Learning R

R is a programming language and software for statistical computing and graphics. It is the most popular tool for statisticians and a widely used software for statistical data analysis thanks to the fact that its source code is freely available and it is fairly easy to access from installation to theoretical application.

Most of information about R can be found at R Project including the software itself and many add-on packages. These individually contributed packages serve particular statistical interests of their users. The documentation menu on the website and each packages contain extensive documentations of how-to’s. Some large packages include demos so that following the scripts in a demo makes R learning easy.

For astronomers, the R tutorial from Penn State Summer School for Astronomers will be useful. This tutorial illustrates R with astronomical data sets. Copy-and-pasting command lines will be a good starting point until data structures and programming logics become internalized. R is a fairly simple language to learn if one has a little experience in other programming languages.

A good online tutorial, providing an overview of R, is found from this link. Many user’s interest dependent tutorials available on line. Here are sample images from Taeyoung’s Tutorial (click for pdf).


Among many available textbooks, the followings provide general R usage. More books are available for specific needs.

Also, Introduction to the R Project for Statistical Computing for use at ITC (click for pdf) by D.G. Rossiter provides a short but extensive overview of R.Unfortunately, FITS reader is not available in R. We hope a skillful astronomer to contribute a FITS reader among other packages.

  1. pef:

    pef said…

    I have developed a prototype package which
    I call RFITS which is simply an R wrapper around CFITSIO. At some point I will make it available, at least to interested readers of this group.

    05-03-2007, 10:08 am
  2. hlee:

    I tried RFITS. Unfortunately, at this moment, I couldn’t make it run because my R is running on a 64 bit machine. Once it works, it’ll be very useful for both astronomers and statisticians, particularly the latter who wish to try their statistics to new data sets.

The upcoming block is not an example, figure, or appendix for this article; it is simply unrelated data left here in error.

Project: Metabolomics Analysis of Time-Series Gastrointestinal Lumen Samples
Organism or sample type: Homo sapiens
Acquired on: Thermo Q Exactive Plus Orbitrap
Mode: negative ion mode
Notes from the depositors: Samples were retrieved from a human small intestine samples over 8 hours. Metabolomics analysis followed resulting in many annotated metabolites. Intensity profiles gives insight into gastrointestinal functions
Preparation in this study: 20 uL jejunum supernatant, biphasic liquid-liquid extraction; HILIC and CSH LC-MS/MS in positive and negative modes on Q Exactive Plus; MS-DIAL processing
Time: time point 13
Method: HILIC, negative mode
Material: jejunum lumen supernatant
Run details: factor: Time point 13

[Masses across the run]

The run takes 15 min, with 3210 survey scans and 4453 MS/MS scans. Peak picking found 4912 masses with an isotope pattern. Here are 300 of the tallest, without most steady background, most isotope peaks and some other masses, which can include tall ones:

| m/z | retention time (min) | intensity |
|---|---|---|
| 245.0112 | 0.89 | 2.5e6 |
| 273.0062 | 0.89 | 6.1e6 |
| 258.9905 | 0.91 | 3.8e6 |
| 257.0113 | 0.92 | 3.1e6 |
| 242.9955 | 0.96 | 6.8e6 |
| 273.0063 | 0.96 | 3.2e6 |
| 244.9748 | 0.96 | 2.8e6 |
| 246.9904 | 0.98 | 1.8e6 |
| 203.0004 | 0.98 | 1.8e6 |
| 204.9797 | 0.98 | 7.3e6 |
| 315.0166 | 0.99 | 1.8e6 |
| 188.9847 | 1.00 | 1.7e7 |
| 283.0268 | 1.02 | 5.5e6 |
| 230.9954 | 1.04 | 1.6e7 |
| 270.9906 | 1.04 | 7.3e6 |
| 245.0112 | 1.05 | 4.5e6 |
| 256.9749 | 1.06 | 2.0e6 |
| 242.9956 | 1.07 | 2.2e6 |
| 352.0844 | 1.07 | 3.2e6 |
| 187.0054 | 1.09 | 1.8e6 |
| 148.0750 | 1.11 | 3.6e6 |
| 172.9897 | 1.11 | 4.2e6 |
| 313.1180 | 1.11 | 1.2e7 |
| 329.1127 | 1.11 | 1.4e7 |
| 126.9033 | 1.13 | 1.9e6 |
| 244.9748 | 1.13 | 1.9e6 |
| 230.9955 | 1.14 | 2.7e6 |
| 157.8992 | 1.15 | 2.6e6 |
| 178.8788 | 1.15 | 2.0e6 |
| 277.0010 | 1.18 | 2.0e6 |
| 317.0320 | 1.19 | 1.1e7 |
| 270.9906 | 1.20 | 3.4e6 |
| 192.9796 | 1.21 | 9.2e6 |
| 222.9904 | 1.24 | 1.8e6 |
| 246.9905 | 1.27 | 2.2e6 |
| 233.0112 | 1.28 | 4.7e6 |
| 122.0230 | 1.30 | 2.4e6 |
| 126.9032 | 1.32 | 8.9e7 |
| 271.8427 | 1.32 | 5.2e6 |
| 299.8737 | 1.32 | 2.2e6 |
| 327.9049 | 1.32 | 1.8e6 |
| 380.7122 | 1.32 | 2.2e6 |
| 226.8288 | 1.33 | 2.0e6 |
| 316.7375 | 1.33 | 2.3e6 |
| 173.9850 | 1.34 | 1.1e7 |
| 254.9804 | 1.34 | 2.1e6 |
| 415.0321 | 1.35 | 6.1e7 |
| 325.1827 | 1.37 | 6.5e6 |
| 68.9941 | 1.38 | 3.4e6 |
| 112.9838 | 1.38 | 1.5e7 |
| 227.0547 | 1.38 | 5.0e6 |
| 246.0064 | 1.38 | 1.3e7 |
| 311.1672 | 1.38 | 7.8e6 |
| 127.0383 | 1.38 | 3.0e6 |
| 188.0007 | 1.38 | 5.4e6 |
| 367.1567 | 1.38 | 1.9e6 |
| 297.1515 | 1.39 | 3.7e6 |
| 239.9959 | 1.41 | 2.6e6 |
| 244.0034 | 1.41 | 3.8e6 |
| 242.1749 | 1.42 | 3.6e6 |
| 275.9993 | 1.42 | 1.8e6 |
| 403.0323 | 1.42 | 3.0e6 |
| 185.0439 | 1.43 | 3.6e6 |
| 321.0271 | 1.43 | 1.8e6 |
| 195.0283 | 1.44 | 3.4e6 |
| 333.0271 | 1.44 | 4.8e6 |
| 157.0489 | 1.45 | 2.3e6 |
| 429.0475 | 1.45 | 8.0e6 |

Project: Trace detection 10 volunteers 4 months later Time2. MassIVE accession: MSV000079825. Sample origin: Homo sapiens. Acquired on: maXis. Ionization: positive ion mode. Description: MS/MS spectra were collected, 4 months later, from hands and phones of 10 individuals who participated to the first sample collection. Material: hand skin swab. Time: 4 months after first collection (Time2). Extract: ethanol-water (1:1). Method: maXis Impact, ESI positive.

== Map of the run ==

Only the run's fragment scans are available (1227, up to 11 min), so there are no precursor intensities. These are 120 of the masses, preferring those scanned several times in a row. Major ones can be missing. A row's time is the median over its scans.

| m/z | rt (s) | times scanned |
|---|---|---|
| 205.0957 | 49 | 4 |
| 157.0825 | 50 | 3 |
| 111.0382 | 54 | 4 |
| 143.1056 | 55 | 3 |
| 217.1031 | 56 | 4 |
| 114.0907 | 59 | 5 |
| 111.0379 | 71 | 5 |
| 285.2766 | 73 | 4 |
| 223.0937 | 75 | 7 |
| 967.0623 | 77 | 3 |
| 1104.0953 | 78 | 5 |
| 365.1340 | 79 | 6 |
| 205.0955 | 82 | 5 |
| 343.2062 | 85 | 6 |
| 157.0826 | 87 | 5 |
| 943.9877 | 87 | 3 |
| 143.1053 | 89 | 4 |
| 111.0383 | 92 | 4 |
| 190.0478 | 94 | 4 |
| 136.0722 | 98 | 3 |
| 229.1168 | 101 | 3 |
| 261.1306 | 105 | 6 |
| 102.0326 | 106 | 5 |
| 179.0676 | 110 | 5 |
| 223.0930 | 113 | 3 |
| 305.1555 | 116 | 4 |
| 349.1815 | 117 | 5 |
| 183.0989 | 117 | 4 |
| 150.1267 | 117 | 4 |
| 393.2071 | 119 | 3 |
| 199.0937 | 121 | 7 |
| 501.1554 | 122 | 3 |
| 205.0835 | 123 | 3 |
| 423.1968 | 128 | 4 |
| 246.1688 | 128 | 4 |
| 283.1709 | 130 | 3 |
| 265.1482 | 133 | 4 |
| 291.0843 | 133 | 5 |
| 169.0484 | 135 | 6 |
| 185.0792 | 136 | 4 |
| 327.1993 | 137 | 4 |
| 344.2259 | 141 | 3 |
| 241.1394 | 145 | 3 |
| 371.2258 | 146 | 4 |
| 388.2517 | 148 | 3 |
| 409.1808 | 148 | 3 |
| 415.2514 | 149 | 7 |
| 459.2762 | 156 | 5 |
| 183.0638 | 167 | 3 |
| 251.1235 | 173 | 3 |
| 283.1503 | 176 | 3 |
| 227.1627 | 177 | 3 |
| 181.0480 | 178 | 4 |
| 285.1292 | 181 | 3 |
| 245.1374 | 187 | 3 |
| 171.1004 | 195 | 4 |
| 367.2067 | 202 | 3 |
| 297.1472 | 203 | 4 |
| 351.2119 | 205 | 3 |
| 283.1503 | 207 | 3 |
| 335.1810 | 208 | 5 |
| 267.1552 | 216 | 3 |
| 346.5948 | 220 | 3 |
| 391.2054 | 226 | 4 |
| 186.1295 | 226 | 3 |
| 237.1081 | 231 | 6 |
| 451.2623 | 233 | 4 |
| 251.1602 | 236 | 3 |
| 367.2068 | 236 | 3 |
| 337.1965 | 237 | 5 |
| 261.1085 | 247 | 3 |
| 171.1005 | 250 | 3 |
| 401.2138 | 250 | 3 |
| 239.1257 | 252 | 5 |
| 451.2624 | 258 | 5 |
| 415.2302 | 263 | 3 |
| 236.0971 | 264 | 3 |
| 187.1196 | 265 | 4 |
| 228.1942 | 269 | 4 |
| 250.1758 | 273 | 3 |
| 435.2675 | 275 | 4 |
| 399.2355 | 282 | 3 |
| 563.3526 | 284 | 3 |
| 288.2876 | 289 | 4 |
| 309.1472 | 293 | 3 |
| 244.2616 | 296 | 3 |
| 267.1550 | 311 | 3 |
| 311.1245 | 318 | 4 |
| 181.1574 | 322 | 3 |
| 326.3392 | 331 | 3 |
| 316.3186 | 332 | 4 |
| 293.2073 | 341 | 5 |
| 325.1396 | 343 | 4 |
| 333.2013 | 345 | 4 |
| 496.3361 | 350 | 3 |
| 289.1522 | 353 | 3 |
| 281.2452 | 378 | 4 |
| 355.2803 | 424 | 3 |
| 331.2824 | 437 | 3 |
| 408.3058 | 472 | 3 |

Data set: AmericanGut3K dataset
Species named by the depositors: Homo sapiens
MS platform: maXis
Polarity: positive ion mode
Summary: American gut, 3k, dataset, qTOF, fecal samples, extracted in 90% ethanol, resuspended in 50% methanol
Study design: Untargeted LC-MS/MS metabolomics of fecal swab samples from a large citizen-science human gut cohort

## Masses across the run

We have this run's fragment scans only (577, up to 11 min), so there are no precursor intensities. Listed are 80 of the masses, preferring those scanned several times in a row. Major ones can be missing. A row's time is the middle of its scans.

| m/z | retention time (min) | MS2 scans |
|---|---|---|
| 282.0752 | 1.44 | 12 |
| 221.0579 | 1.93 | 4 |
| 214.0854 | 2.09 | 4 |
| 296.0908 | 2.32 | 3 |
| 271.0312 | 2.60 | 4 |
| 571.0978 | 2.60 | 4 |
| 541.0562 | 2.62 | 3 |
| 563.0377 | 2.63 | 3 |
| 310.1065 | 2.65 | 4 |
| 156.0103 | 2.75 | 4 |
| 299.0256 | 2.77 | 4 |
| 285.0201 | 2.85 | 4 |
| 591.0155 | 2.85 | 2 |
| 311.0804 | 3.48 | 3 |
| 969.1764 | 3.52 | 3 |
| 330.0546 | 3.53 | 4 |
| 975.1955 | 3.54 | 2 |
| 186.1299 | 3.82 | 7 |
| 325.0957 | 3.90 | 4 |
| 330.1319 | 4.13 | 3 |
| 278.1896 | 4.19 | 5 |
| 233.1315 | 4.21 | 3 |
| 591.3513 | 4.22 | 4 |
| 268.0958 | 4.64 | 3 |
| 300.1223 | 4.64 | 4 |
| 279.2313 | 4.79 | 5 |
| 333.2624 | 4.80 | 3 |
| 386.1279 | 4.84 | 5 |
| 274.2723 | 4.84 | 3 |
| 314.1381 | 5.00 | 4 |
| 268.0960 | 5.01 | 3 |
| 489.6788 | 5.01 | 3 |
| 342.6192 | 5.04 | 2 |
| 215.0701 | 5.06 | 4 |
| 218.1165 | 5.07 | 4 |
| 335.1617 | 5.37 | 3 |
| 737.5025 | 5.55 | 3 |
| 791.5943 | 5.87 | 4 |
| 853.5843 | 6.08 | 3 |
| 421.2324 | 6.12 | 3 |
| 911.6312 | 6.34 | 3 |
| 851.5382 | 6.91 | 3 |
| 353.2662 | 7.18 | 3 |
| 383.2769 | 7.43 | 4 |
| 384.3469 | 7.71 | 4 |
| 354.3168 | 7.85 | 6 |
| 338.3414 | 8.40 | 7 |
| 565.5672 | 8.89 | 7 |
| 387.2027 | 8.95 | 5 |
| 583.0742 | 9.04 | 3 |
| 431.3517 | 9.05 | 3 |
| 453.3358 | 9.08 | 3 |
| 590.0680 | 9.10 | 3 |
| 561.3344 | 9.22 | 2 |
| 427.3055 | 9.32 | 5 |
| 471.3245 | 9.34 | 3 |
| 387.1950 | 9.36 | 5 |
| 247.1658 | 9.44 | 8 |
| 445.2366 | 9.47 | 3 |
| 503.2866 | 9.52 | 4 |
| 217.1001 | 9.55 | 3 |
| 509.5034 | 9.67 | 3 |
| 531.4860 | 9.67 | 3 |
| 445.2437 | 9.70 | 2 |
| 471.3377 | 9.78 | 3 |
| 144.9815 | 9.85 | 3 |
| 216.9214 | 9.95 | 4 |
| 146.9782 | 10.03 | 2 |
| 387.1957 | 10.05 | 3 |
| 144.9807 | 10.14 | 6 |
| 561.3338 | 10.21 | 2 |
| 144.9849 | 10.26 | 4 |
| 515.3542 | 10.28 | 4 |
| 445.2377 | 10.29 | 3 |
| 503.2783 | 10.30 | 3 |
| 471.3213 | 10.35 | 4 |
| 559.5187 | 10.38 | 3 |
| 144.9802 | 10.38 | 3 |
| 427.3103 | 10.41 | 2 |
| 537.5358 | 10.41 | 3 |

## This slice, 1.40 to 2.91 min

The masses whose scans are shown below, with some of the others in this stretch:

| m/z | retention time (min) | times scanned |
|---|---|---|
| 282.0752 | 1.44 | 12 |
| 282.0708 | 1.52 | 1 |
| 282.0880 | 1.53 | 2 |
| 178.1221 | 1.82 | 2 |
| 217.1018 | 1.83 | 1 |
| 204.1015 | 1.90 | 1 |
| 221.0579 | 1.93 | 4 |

05-30-2007, 5:45 pm
  3. hlee:

    Books on R (click)

    06-05-2007, 11:11 am
  4. hlee:

    A Quick, Painless Tutorial and Reference on the R Statistical Package (Click)

    06-13-2007, 6:11 pm
  5. Fran:

    Hey pef, I was trying to find a FITS reader for R, and the only effort that I could find in Google was yours. I was going to write it myself, but since you already have it, would you mind sharing it? I could testdrive it, improve it (if needed) and eventually it could be submitted to CRAN, or to the authors of the foreing package.


    11-22-2007, 7:14 am
  6. pef:


    Sorry for the late response; I have been completely focused on finishing off my stats class.

    Vinay offered to host it on the CHASC page; I will send him a tarball “real soon now.” It is
    pretty bare-bones but has at least basic image and binary table read-in capabilities.


    12-13-2007, 2:10 pm
  7. pef:


    The time dubbed “real soon now” has arrived: it has been sent to Vinay to be included on the
    CHASC page. If you alter it, please let me know so I can try to incorporate changes into my
    base code…


    12-13-2007, 2:31 pm
  8. vlk:

    I have put Peter’s R-FITS package at http://hea-www.harvard.edu/AstroStat/rfits/

    12-13-2007, 3:12 pm
  9. Fran:

    Wow, I checked this too late :-)

    I’ll start trying it ASAP.


    12-19-2007, 10:30 am
  10. hlee:

    From the New York Times: Data Analysts Captivated by R’s Power

    01-07-2009, 9:05 pm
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